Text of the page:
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July 18, 2012

FDA Approval of Diet Drug Qnexa Is Reckless

Statement of Dr. Sidney Wolfe, Director, Public Citizen’s Health Research Group

Note: The U.S. Food and Drug Administration late Tuesday approved Qnexa, a diet pill made by Vivus and renamed Qsymia, despite evidence that it poses significant risks but has little evidence of long-lasting weight loss.

As was the case for the diet drug lorcaserin (Belviq), approved last month despite concerns about heart valve damage, it also was reckless of the Food and Drug Administration to approve Qnexa. Research shows the medication increases heart rate, and four patients on the diet pill had non-fatal heart attacks during the clinical trials, while none of those on the placebo had heart attacks.

It is magical and delusional thinking for anyone to believe that a drug will turn off hunger without hitting other targets where it will do harm, usually to the cardiovascular system.

Several previous diet drugs have been withdrawn from the market because they increased cardiovascular risk, including sibutramine (Meridia) because of evidence of an increased risk of heart attacks and strokes, fenfluramine and dexfenfluramine (Redux) because of heart-valve problems, and ephedra because of heart attacks and strokes.

Doctors and patients as well as the FDA are desperate for a quick fix for obesity– desperate to the point where they are willing to risk patients’ lives.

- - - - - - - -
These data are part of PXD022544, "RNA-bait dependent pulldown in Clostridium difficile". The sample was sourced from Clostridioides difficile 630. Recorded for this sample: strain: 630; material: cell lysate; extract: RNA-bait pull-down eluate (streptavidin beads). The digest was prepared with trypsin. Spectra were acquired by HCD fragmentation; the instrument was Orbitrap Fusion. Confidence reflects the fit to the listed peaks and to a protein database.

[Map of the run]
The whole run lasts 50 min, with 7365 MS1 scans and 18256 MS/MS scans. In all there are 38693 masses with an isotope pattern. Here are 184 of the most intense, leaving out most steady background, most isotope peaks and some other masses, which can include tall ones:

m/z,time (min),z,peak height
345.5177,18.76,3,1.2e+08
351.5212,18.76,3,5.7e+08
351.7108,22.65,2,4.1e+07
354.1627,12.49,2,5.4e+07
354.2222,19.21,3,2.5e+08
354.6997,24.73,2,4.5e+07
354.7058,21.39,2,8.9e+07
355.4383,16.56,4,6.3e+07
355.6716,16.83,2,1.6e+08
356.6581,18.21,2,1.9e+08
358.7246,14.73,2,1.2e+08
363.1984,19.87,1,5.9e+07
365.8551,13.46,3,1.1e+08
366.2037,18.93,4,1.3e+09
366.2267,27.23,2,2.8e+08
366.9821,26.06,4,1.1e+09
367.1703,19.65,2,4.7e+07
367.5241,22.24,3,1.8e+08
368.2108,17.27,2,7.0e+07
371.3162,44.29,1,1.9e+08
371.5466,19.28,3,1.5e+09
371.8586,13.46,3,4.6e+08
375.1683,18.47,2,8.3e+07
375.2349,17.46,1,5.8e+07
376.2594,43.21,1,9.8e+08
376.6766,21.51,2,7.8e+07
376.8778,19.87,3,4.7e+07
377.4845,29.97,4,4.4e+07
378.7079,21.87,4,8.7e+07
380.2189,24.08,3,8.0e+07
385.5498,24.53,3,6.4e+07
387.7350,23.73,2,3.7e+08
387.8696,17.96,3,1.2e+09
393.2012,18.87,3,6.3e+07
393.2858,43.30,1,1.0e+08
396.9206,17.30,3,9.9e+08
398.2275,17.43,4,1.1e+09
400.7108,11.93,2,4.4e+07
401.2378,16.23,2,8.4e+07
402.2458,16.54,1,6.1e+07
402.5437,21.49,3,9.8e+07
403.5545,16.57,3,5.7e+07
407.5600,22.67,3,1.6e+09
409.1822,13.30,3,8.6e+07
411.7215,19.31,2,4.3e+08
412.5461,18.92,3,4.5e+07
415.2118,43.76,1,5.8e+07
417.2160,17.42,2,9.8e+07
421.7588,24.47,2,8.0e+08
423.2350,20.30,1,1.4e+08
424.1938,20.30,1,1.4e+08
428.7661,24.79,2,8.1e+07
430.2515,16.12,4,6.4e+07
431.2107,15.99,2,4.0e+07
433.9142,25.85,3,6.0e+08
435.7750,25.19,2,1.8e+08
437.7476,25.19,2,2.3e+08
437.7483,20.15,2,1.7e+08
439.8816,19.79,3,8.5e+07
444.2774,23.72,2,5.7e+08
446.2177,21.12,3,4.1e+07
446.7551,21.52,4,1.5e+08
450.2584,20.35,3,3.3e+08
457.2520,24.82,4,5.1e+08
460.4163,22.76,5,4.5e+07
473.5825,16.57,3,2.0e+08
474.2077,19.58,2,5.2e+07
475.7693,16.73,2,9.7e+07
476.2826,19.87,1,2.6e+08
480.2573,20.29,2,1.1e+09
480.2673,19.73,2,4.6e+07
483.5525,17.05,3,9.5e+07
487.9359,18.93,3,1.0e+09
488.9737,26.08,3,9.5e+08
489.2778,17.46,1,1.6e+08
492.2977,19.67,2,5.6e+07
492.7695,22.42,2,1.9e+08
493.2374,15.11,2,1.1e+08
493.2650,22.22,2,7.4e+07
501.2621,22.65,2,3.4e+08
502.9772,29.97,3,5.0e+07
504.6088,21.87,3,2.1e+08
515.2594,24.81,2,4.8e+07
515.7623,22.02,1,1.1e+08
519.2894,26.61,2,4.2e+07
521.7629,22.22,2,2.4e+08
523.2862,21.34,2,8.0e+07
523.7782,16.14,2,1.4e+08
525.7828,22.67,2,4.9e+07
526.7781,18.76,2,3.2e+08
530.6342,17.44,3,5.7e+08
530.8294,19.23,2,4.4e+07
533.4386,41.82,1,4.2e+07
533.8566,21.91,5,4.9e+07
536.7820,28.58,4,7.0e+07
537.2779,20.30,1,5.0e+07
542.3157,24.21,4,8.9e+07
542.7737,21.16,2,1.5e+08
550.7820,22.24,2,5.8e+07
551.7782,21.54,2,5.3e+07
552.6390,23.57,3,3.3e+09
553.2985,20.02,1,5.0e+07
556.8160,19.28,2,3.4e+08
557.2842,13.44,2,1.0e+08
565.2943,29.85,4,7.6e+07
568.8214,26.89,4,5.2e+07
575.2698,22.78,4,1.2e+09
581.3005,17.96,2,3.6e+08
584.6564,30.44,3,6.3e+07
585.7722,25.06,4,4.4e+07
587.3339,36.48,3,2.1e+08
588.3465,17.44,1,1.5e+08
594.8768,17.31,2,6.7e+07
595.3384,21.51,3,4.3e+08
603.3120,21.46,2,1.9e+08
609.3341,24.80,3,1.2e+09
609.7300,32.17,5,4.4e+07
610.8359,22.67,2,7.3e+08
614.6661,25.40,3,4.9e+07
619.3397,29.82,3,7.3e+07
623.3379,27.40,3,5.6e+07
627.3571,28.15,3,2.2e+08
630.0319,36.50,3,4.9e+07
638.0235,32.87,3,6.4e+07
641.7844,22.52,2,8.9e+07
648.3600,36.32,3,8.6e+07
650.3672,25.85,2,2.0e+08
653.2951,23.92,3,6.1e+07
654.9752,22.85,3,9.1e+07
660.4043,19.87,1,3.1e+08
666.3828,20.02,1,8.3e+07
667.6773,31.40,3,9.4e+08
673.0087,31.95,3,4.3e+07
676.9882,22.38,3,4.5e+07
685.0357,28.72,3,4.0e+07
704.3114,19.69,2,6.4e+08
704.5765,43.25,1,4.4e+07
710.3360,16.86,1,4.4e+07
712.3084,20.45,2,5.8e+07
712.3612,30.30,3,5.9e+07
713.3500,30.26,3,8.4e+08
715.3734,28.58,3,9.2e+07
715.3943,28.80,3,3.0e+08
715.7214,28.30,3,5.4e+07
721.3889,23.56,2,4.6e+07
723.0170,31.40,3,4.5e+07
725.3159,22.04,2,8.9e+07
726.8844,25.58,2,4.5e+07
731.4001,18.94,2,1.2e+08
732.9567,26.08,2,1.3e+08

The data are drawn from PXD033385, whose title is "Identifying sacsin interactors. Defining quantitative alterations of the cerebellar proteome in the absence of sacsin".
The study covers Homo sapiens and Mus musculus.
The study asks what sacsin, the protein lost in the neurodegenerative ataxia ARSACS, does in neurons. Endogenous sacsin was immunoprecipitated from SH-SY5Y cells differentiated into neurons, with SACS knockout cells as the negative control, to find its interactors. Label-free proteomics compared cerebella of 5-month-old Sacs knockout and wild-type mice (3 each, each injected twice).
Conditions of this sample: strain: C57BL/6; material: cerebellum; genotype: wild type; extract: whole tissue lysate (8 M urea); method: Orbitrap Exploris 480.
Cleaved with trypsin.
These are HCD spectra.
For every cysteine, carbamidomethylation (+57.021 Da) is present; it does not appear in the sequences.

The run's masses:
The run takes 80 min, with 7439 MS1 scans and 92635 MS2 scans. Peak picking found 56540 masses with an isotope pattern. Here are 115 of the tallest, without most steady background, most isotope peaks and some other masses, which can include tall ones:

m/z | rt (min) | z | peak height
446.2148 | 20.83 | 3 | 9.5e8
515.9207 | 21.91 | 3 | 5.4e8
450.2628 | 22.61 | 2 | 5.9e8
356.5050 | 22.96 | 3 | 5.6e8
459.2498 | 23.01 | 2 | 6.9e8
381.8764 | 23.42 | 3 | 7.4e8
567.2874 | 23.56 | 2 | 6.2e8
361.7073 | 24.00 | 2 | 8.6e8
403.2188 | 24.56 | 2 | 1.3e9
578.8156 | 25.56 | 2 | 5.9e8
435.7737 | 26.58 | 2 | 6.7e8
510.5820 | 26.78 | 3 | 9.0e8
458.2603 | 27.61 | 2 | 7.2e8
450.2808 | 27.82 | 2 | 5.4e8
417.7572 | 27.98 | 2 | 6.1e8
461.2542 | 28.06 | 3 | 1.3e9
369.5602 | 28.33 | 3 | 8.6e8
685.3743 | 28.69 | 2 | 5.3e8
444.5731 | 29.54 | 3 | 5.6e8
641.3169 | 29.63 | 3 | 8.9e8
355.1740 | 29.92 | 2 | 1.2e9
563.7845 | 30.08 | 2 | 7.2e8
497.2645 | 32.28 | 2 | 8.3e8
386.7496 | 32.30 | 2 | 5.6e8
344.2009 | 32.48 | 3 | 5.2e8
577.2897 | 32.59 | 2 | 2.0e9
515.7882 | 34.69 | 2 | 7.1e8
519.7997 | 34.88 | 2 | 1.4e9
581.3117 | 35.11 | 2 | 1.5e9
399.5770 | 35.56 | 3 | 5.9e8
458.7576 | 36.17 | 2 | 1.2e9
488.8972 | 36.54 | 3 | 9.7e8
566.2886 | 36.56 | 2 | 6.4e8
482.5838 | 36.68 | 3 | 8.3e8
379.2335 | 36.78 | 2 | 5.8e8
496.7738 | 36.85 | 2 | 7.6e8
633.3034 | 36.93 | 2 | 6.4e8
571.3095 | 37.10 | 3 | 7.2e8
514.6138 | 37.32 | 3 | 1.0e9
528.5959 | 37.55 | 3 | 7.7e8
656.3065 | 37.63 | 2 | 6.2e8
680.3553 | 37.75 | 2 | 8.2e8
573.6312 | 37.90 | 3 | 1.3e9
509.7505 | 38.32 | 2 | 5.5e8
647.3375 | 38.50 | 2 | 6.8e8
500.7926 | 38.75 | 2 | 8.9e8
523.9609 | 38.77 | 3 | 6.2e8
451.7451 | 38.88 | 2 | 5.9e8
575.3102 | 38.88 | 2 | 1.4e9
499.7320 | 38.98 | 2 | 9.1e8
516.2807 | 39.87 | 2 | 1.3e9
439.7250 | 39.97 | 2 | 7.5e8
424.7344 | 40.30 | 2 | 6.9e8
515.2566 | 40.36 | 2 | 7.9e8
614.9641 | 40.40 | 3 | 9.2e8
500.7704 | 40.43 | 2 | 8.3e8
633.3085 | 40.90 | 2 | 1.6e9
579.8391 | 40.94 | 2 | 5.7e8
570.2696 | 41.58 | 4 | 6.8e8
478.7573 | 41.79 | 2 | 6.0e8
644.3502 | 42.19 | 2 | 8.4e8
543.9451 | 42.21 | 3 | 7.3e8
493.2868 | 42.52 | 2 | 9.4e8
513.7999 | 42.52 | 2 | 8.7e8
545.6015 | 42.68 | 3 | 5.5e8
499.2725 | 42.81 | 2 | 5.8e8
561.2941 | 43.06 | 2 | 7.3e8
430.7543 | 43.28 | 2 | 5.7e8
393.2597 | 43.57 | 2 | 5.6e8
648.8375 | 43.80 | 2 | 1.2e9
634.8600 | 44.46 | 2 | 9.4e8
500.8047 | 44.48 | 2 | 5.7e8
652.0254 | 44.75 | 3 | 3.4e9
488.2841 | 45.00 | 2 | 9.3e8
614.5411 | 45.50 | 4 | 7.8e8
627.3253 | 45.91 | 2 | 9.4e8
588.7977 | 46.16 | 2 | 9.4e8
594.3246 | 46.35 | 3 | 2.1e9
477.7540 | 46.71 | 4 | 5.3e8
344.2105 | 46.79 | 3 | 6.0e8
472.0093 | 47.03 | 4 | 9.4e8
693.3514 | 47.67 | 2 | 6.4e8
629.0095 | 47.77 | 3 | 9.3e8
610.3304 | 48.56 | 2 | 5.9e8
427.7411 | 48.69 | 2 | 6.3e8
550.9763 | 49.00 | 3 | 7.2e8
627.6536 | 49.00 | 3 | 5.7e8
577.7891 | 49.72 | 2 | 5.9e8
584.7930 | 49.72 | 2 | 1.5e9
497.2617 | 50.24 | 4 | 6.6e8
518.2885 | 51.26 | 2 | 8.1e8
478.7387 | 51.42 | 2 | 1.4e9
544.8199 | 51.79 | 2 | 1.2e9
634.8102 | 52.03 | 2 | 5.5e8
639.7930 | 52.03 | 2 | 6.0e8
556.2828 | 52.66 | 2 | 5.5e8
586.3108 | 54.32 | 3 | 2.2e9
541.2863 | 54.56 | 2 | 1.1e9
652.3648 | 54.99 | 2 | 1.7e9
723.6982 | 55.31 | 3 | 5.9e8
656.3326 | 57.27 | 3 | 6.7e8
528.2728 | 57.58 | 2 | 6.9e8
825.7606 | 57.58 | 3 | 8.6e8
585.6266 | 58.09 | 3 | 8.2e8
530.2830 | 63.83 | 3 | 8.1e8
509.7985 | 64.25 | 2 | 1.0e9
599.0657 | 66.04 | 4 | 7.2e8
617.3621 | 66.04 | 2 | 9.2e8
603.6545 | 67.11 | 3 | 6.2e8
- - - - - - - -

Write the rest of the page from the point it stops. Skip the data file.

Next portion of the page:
Other serious problems identified in clinical trials with Qnexa, in addition to increased heart rate, a risk factor for cardiovascular disease, include:

? Frequent metabolic acidosis — Although many people can compensate for this drug-induced adverse effect, in the clinical trials Qnexa caused increased nephrolithiasis (kidney stones; 22 cases in the Qnexa groups, five in placebo); uncompensated metabolic acidosis also is a risk factor for heart arrhythmias.

? Cognitive damage — Memory impairment, decreased concentration/attention. Overall, cognitive-related adverse events occurred in 1.7 percent of placebo patients and 5.6 percent of mid-dose Qnexa patients.

? Birth defects (cleft palate/lip) — well documented with human topiramate exposure.

Public health cannot tolerate yet another drug approval for a diet drug not accurately assessed for cardiovascular and other risks, especially in light of suggestive findings of such risks with Qnexa.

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